• #13
    TechEkspert
    Editor
    @Sas_AS Well, with regard to what is a good question, if we do not have the right model, it is difficult to investigate something,
    comparing two or three GPS receivers, perhaps, would give information about mutual differences (just like having several multimeters, you can check if one of them differs too much from the indications of the others). But anyway, I can see that as the accuracy requirements increase, the complexity of the system grows exponentially.

    As you write, 1PPS has other uses, although on the occasion of testing NavSpark-mini I came across a GPS receiver that is optimized to generate accurate time and has the ability to set the generated frequency in the range: 1Hz ~ 19.2MHz: http://navspark.mybigcommerce.com/ns-t-precision-timing-frequency-generation-gps- receiver /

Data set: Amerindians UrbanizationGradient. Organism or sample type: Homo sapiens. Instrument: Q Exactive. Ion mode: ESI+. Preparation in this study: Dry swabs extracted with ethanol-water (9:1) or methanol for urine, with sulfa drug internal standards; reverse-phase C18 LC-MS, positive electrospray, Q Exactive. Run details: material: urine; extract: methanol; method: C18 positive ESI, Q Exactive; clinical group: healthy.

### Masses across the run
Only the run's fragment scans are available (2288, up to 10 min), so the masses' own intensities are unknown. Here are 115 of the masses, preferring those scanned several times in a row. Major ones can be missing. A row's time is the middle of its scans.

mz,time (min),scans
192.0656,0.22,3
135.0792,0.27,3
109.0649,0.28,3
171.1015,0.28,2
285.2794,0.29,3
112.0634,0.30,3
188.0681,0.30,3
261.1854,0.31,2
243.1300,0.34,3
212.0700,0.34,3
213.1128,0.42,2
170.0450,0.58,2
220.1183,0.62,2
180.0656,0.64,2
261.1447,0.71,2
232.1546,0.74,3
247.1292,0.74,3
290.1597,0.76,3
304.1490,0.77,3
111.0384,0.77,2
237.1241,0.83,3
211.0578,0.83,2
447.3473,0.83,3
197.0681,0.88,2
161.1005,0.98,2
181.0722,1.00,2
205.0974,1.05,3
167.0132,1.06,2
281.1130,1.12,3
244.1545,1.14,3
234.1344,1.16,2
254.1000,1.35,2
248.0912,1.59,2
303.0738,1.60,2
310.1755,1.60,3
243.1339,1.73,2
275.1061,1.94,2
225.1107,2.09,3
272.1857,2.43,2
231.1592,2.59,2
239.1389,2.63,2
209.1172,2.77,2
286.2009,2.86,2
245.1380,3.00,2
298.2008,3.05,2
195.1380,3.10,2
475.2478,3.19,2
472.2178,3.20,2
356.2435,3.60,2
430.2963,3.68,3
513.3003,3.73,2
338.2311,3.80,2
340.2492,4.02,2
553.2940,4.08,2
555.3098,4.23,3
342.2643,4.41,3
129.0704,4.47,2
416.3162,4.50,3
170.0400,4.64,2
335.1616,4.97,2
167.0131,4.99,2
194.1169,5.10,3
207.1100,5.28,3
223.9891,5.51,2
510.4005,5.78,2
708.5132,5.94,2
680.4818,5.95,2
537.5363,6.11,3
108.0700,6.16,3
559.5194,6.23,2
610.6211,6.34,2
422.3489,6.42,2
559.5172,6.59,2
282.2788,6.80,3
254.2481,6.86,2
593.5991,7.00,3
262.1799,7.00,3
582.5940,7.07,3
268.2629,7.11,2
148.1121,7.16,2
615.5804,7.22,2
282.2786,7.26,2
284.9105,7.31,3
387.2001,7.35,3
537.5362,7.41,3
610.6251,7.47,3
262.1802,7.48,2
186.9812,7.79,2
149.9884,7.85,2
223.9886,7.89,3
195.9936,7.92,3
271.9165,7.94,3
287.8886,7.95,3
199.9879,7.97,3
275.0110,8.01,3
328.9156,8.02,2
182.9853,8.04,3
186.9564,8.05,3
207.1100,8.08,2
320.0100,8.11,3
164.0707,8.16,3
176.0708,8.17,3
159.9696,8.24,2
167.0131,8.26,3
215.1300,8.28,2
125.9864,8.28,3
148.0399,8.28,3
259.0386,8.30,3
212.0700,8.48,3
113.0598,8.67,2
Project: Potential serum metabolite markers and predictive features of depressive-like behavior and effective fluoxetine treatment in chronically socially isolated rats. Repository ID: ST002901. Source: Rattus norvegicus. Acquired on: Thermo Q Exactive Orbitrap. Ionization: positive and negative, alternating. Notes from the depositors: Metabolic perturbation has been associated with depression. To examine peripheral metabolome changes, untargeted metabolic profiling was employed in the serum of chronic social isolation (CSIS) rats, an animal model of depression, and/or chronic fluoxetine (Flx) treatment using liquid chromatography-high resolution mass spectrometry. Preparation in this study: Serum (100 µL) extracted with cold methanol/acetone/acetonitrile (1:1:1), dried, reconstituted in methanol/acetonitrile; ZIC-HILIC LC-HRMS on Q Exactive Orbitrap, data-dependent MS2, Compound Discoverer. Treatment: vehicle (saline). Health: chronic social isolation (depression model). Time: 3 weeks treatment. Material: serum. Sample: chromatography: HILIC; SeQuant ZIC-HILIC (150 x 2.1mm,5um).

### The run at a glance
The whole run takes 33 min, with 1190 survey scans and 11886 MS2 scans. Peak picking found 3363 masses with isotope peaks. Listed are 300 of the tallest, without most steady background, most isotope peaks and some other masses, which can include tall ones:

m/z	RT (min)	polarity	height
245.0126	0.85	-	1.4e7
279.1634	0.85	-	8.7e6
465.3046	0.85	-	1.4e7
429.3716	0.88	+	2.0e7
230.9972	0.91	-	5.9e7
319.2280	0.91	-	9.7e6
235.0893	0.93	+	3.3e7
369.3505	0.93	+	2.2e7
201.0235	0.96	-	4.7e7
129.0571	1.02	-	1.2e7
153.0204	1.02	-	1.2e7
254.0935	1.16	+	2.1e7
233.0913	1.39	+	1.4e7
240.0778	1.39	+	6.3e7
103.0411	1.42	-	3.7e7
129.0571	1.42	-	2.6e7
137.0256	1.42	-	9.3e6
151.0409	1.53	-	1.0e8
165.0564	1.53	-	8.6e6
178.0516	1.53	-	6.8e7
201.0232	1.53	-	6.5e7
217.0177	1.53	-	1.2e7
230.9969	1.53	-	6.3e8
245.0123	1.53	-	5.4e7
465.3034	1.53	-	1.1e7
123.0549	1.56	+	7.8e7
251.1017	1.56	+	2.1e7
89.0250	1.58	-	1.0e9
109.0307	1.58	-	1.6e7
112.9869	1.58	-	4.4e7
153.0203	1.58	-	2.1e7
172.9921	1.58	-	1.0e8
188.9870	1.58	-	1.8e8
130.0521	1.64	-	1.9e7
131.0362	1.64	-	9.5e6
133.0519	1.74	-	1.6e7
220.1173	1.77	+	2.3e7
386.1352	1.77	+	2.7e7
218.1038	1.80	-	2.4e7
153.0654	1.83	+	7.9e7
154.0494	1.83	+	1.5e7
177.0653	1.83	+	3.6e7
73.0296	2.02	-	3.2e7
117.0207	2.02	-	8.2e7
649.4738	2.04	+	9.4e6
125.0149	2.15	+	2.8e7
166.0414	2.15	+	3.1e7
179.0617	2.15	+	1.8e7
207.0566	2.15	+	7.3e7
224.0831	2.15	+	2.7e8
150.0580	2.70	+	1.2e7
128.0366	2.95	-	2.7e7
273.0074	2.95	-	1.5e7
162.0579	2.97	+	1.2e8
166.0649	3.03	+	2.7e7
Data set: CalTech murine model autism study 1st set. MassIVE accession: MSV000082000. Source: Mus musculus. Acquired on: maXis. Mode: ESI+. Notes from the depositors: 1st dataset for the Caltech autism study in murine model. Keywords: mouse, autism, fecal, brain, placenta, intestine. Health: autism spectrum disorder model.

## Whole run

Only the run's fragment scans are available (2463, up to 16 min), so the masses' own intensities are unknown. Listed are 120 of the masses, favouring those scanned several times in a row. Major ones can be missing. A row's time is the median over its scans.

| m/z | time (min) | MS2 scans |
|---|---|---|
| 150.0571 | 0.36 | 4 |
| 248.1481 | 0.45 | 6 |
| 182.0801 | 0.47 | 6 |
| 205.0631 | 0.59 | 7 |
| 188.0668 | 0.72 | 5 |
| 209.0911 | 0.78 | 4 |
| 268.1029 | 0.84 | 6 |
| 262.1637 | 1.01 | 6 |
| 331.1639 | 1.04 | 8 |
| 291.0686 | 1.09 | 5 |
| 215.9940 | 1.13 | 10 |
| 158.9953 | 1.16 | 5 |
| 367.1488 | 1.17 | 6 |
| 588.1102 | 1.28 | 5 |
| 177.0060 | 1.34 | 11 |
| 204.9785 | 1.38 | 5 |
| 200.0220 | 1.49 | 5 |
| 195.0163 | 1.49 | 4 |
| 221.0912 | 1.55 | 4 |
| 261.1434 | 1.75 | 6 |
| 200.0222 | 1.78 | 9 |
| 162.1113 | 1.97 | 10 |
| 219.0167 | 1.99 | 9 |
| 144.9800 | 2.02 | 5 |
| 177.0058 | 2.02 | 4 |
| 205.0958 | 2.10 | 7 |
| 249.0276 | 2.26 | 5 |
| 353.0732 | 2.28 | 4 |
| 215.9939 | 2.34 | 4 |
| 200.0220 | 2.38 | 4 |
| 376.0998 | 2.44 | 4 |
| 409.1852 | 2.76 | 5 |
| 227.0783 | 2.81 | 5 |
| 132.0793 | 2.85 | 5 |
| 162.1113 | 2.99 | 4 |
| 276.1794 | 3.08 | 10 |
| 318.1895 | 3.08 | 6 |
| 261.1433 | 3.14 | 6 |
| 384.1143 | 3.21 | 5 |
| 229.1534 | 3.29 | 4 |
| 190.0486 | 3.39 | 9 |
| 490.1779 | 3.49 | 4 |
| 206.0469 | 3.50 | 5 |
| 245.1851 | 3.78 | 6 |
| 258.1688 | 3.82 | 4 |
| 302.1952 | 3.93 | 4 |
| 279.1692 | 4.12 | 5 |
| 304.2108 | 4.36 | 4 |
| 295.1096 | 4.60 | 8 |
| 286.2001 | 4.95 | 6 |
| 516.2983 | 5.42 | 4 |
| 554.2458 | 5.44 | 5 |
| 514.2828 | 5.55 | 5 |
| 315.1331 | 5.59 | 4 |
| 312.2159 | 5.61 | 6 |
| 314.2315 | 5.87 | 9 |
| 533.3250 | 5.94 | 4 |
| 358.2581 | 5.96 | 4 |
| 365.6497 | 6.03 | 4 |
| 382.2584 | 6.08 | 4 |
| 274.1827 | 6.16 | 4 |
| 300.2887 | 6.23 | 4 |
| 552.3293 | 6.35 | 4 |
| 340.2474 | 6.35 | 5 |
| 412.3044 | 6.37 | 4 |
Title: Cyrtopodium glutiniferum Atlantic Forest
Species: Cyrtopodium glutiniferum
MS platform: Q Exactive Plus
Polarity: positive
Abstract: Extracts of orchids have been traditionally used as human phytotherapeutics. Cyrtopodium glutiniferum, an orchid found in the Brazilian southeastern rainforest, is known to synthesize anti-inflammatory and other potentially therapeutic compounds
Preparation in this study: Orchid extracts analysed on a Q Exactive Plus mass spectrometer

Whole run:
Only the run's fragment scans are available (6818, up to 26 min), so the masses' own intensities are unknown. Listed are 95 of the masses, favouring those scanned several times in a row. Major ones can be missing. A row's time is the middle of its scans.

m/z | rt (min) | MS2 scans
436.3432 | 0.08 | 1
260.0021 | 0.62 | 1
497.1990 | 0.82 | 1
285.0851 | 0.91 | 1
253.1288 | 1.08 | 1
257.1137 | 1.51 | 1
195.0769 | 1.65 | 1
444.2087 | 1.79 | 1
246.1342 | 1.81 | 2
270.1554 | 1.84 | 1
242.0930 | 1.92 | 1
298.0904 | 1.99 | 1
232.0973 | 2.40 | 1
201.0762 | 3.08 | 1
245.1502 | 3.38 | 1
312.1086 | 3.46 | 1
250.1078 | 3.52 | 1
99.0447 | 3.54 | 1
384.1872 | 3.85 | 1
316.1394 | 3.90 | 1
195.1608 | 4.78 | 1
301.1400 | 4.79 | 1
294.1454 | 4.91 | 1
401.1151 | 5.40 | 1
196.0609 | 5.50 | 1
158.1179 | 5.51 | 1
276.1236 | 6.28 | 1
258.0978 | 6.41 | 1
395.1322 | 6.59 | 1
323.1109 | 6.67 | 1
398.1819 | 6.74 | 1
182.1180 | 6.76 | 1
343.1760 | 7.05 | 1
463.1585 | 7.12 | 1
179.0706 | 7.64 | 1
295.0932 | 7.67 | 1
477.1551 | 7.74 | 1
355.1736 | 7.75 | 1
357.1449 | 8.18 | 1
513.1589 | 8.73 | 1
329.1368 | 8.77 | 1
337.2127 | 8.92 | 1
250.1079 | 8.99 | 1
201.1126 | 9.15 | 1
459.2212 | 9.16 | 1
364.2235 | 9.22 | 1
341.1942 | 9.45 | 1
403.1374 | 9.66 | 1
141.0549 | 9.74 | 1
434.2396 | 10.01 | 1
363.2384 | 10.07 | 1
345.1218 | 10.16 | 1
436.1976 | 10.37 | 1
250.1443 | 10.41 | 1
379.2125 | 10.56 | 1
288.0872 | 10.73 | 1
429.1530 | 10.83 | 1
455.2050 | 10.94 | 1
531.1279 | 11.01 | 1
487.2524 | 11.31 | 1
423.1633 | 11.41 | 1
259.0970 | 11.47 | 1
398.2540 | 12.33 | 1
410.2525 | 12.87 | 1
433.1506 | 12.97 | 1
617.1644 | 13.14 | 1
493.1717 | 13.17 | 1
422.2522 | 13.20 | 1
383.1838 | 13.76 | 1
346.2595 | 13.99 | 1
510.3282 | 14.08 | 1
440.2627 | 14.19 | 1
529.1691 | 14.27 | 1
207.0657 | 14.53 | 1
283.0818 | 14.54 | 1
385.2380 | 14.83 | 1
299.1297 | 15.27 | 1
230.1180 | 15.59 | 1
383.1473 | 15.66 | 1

• #14
    tplewa
    Level 39  
    TechEkspert wrote:

    As you write, 1PPS has other uses, although on the occasion of testing NavSpark-mini I came across a GPS receiver that is optimized to generate accurate time and has the ability to set the generated frequency in the range: 1Hz ~ 19.2MHz: http://navspark.mybigcommerce.com/ns-t-precision-timing-frequency-generation-gps- receiver /


    Generally, you do not have to go far as uBlox has such modules on offer, for example LEA-M8T / NEO-M8T

    https://www.u-blox.com/sites/default/files/NEO-LEA-M8T-FW3_DataSheet_%28UBX-15025193%29.pdf

    Anyway, as they say, there is something good for everyone (here is also the question of how much we want to spend on it) ;)

    Regarding 1PPS, this can for example be used in conjunction with the GPSD Time Service http://www.catb.org/gpsd/gpsd-time-service-howto.html where in many cases this is sufficient ...

    Unfortunately, there is no need to hide that in many amateur applications (generating 10MHz) most often people are limited to trimble thunderbolt or possibly used rubidium generators (available on e-bay), and for many they are too expensive solutions to do something like this in a home laboratory .
  • #15
    Sas_AS
    Level 16  
    @TechEkspert as for the test of differences between receivers, I agree in terms of the reference standard.